Rhinoplasty, the vaunted “nose job” of plastic surgeons, is one of the more impactful cosmetic surgeries. Even more than a face lift, which simply makes a person look refreshed and young for their age, a rhinoplasty can actually change the look of a person’s face. This is because, after the eyes, the nose is the most noticeable feature on the face. A patient can probably hide a good facelift, but friends, family and coworkers are going to notice if the size and shape of a person’s nose is altered.
Because of this, it is important for a patient who seeks a rhinoplasty to have realistic goals and to have a consultation with a prospective plastic surgeon. There are many questions a patient can ask the surgeon before they commit to the operation, but here are five important questions:
1. What are the surgeon’s credentials?
The surgeon needs to have completed medical school and to have completed a residency in plastic surgery. They must specialize in rhinoplasty, and the patient should ask how long the doctor has been performing the operation. The surgeon should also have hospital admitting privileges for rhinoplasty, and the patient should ask which hospitals those are. The patient should find out if the facility where the operation is to take place is state or nationally accredited, Medicare certified or state licensed.
The surgeon must be a board certified plastic or cosmetic surgeon and a member of a board of a medical specialty society such as the American Society of Plastic Surgeons or the American Society of Aesthetic Plastic Surgery. They should have proof of their skill and expertise when it comes to rhinoplasty and should happily provide before and after pictures of their patients who have had the procedure.
2. Is the patient a good candidate for the operation?
A patient is a good candidate for rhinoplasty if they are 13 years or older and their facial features have stopped growing. The patient should also be in good physical and mental health and have realistic and specific goals for their nose surgery. Besides this, other criteria for rhinoplasty include a nose that is too large or even too small in proportion to the face; a nose that its wide, or has a drooping, bulbous or protruding tip; a nose that has bump on its bridge; a nose with very flared or pinched nostrils or a nose that is crooked, either due to heredity or injury.
Sometimes doctors will notice that a patient has a deviated septum that interferes with the patient’s breathing. The patient may not even be aware of this and simply believe that the way they usually breathe is normal. A deviated septum can be repaired along with the rhinoplasty, and it may be covered by the patient’s health insurance. A rhinoplasty for purely cosmetic reasons is not often covered by medical insurance.
3. What sort of rhinoplasty does the doctor recommend?
A rhinoplasty can be open or closed. In an open rhinoplasty, the doctor makes an incision in the columella, which is the cartilage and skin between the nostrils. In a closed incision, the doctor makes incisions inside the nose. A closed incision hides any scarring. A person with a small nose may need to have grafts of their own bone or cartilage to make their nose larger. The patient should also ask the surgeon where and how they will perform the nose surgery.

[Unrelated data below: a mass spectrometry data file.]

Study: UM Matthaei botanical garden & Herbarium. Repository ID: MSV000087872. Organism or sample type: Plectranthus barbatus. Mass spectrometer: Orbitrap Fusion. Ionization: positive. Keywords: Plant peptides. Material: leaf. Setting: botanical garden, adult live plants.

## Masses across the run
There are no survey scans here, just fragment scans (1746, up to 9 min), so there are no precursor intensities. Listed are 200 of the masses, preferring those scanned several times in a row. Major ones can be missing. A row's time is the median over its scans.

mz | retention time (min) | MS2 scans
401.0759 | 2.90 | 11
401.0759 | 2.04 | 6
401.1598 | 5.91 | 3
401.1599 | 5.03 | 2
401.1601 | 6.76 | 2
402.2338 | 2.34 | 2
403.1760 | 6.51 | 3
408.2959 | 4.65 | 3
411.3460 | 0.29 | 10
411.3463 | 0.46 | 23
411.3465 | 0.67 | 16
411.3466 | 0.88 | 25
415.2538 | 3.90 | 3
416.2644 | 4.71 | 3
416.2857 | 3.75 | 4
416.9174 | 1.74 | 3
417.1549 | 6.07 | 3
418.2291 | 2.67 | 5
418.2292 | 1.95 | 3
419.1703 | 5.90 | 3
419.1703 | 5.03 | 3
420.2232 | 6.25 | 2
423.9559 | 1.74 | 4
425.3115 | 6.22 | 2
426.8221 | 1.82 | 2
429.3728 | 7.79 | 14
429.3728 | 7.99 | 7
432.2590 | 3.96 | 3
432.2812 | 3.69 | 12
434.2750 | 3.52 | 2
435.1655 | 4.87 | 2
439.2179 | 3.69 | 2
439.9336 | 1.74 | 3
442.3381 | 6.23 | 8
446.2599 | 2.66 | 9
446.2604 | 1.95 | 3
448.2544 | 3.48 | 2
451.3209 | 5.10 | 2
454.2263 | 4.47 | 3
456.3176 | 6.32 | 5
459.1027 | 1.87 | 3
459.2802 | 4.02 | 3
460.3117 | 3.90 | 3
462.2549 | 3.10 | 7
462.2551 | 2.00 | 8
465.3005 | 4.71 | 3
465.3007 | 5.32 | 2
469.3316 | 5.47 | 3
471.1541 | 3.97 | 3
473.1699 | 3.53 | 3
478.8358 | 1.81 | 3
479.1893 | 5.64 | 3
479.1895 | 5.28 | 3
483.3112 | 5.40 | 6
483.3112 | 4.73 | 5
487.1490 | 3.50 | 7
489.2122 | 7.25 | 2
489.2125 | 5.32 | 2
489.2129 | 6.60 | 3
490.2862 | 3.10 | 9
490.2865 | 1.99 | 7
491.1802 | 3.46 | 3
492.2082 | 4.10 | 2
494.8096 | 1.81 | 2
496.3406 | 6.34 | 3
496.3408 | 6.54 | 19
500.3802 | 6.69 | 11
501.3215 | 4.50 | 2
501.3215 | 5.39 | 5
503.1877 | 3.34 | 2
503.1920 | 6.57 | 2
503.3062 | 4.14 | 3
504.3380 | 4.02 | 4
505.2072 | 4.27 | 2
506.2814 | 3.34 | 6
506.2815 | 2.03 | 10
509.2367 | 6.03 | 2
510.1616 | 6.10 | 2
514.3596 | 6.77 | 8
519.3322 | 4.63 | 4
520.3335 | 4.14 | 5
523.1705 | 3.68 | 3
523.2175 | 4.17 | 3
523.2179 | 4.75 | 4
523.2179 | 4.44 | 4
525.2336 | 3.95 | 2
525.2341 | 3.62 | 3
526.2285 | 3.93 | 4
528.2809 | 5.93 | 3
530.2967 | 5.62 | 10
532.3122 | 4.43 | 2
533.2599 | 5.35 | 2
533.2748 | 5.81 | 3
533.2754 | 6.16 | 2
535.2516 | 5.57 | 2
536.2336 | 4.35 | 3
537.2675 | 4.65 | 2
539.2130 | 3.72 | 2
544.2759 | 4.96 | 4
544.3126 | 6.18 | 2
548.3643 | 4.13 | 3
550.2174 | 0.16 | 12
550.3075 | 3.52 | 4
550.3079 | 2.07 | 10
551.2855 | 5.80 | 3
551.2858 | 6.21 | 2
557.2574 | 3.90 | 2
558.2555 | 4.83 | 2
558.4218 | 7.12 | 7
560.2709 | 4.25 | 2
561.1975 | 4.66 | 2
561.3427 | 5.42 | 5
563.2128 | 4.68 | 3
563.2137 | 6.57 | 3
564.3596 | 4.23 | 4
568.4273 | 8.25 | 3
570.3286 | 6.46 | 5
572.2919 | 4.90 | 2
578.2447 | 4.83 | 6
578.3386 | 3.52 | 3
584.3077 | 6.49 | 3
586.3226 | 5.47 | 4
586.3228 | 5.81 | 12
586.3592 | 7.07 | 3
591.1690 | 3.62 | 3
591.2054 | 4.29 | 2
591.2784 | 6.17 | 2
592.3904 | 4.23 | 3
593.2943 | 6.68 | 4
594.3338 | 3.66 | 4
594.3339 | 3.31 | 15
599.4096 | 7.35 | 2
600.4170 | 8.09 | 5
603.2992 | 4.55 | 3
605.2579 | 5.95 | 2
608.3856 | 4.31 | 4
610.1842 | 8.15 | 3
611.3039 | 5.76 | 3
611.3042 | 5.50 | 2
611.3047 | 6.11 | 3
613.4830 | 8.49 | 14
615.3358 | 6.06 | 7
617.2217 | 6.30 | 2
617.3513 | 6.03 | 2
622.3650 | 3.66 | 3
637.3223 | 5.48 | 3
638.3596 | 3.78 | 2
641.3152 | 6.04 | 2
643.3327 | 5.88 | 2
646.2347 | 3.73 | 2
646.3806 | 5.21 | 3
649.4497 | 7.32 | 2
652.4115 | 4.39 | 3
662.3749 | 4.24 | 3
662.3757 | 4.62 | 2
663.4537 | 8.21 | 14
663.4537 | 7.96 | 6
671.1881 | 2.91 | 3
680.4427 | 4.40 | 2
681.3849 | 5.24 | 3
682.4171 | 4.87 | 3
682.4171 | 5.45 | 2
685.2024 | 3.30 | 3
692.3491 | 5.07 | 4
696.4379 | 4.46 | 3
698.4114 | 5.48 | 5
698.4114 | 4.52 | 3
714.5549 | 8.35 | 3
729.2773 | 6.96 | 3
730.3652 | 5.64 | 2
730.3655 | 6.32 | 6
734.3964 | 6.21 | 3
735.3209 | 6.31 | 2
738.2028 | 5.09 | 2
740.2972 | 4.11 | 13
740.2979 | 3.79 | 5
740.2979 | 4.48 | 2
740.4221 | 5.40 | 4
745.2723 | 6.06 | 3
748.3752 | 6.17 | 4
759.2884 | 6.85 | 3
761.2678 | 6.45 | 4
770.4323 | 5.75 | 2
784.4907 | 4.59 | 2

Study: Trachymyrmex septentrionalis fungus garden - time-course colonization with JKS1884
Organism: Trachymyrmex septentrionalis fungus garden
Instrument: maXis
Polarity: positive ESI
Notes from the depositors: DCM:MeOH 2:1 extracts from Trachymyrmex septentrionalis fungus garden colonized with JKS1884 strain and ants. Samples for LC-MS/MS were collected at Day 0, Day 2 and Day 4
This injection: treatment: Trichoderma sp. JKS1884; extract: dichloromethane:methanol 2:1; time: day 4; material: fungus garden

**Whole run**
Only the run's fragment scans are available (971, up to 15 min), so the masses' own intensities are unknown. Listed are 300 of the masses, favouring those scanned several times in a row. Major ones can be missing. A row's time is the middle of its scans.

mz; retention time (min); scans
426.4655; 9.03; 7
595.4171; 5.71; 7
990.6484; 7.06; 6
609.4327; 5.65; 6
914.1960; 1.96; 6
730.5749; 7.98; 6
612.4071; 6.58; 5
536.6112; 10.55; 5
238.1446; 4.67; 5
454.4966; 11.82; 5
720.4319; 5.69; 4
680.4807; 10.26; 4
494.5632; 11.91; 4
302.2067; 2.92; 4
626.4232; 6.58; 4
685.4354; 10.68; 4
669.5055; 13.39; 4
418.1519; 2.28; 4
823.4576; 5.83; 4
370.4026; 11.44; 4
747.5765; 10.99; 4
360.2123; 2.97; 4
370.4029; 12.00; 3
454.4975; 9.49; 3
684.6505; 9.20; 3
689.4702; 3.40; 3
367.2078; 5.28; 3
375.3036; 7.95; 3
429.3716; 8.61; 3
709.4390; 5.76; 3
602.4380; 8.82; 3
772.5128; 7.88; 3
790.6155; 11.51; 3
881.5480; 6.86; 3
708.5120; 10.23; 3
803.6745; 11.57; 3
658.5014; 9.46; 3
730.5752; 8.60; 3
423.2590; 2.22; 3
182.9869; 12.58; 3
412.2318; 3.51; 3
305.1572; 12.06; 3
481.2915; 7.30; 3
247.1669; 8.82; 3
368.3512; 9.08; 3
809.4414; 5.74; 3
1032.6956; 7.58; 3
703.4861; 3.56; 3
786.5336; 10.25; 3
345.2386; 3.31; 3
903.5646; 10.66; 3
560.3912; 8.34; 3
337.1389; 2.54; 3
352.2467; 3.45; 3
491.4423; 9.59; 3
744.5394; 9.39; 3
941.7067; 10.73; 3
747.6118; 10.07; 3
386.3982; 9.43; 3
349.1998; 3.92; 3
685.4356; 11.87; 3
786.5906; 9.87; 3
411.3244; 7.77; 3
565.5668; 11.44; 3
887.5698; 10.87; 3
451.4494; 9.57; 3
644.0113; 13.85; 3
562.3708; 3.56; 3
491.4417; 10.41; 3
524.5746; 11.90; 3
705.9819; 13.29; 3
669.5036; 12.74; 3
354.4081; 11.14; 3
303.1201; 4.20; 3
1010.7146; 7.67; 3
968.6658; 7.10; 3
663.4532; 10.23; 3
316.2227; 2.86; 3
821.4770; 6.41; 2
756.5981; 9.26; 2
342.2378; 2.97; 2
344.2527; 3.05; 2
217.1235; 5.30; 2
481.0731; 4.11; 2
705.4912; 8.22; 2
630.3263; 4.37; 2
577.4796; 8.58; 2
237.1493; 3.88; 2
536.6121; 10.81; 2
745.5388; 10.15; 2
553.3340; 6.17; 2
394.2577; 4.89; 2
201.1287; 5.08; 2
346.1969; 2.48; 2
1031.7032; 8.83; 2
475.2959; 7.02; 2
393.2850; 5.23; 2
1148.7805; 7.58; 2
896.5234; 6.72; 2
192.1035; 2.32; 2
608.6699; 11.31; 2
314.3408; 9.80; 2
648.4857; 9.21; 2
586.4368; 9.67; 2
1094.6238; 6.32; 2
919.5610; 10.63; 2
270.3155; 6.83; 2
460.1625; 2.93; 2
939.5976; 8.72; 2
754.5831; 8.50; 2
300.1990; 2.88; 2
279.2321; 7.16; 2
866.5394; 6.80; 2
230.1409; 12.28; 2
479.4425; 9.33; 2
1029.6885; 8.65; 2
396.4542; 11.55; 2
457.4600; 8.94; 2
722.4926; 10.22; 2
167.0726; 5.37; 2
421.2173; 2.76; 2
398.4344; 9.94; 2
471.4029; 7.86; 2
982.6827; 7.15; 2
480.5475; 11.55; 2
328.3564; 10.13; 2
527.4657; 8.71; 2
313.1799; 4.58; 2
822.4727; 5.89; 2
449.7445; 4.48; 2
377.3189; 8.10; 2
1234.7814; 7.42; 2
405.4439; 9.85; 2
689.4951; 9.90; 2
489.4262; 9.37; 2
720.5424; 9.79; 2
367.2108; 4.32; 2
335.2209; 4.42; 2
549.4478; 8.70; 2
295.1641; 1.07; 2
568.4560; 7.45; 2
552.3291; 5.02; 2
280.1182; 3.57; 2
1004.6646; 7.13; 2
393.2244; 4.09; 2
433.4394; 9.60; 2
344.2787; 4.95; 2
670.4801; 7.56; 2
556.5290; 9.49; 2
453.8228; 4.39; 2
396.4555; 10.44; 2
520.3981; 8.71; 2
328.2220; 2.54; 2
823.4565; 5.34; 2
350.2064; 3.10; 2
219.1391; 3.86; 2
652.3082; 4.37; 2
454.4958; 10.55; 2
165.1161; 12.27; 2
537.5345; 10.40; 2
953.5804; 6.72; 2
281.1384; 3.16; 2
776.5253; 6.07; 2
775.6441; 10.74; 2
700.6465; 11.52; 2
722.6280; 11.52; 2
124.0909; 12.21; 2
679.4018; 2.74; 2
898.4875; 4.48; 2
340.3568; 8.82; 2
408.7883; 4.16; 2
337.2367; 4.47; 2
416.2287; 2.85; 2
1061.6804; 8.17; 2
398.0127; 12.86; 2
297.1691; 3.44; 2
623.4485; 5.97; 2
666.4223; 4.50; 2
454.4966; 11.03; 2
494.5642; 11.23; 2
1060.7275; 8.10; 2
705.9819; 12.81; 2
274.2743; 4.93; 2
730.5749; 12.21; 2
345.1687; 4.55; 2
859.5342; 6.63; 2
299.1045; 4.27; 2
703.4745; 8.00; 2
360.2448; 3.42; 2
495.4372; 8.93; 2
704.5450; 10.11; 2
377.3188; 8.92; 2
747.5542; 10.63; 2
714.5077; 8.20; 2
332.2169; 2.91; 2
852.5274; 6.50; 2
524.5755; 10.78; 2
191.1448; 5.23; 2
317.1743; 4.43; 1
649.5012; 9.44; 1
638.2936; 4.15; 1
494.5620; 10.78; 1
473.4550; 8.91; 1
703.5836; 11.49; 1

4. How long is the recovery period after rhinoplasty?
Most people can go back to work after about 10 days after a nose surgery and can resume their exercise routine after about two weeks. It sometimes takes as long as a year for the nose to completely assume its new shape.
Right after the surgery, the patient will need someone to drive them home, and stay with them for a day or two. The patient should follow a postoperative schedule given to them by the nurse. This includes returning to the surgeon for checkups and to have any stitches or splints removed, taking painkillers and antibiotics, sleeping with their head elevated and generally being gentle with their nose for a few weeks. Saline drops can be a useful part of recovery – check out https://serp.co/best/saline-drops/ for the best saline drops!
5. What are possible complications and how are they handled?
The surgeon should be frank when it comes to possible complications. They should be discussed at the consultation before the patient agrees to the surgery. The surgeon should also let the patient know how their medical facility handles any complications from rhinoplasty.
To make sure they don’t forget any questions that occur to them, the patient should write them down, and bring them to the consultation.
Set up a Consultation with Dr. Becker
If you live in central or southern New Jersey and are unhappy with the shape or size of your nose, don’t hesitate to call Dr. Daniel G. Becker for a consultation. Dr. Becker is a clinical professor of facial plastic surgery in the Department of Otorhinolaryngology-Head and Neck Surgery at the University of Pennsylvania and a director of the University of Pennsylvania Aesthetic and Functional Rhinoplasty Course. He is a leading expert in not just rhinoplasty but revision rhinoplasty. Call the central New Jersey number at 609 436-5740 or the southern New Jersey number, 856 772-1617, for an appointment. For more information, visit the site at www.therhinoplastycenter.com.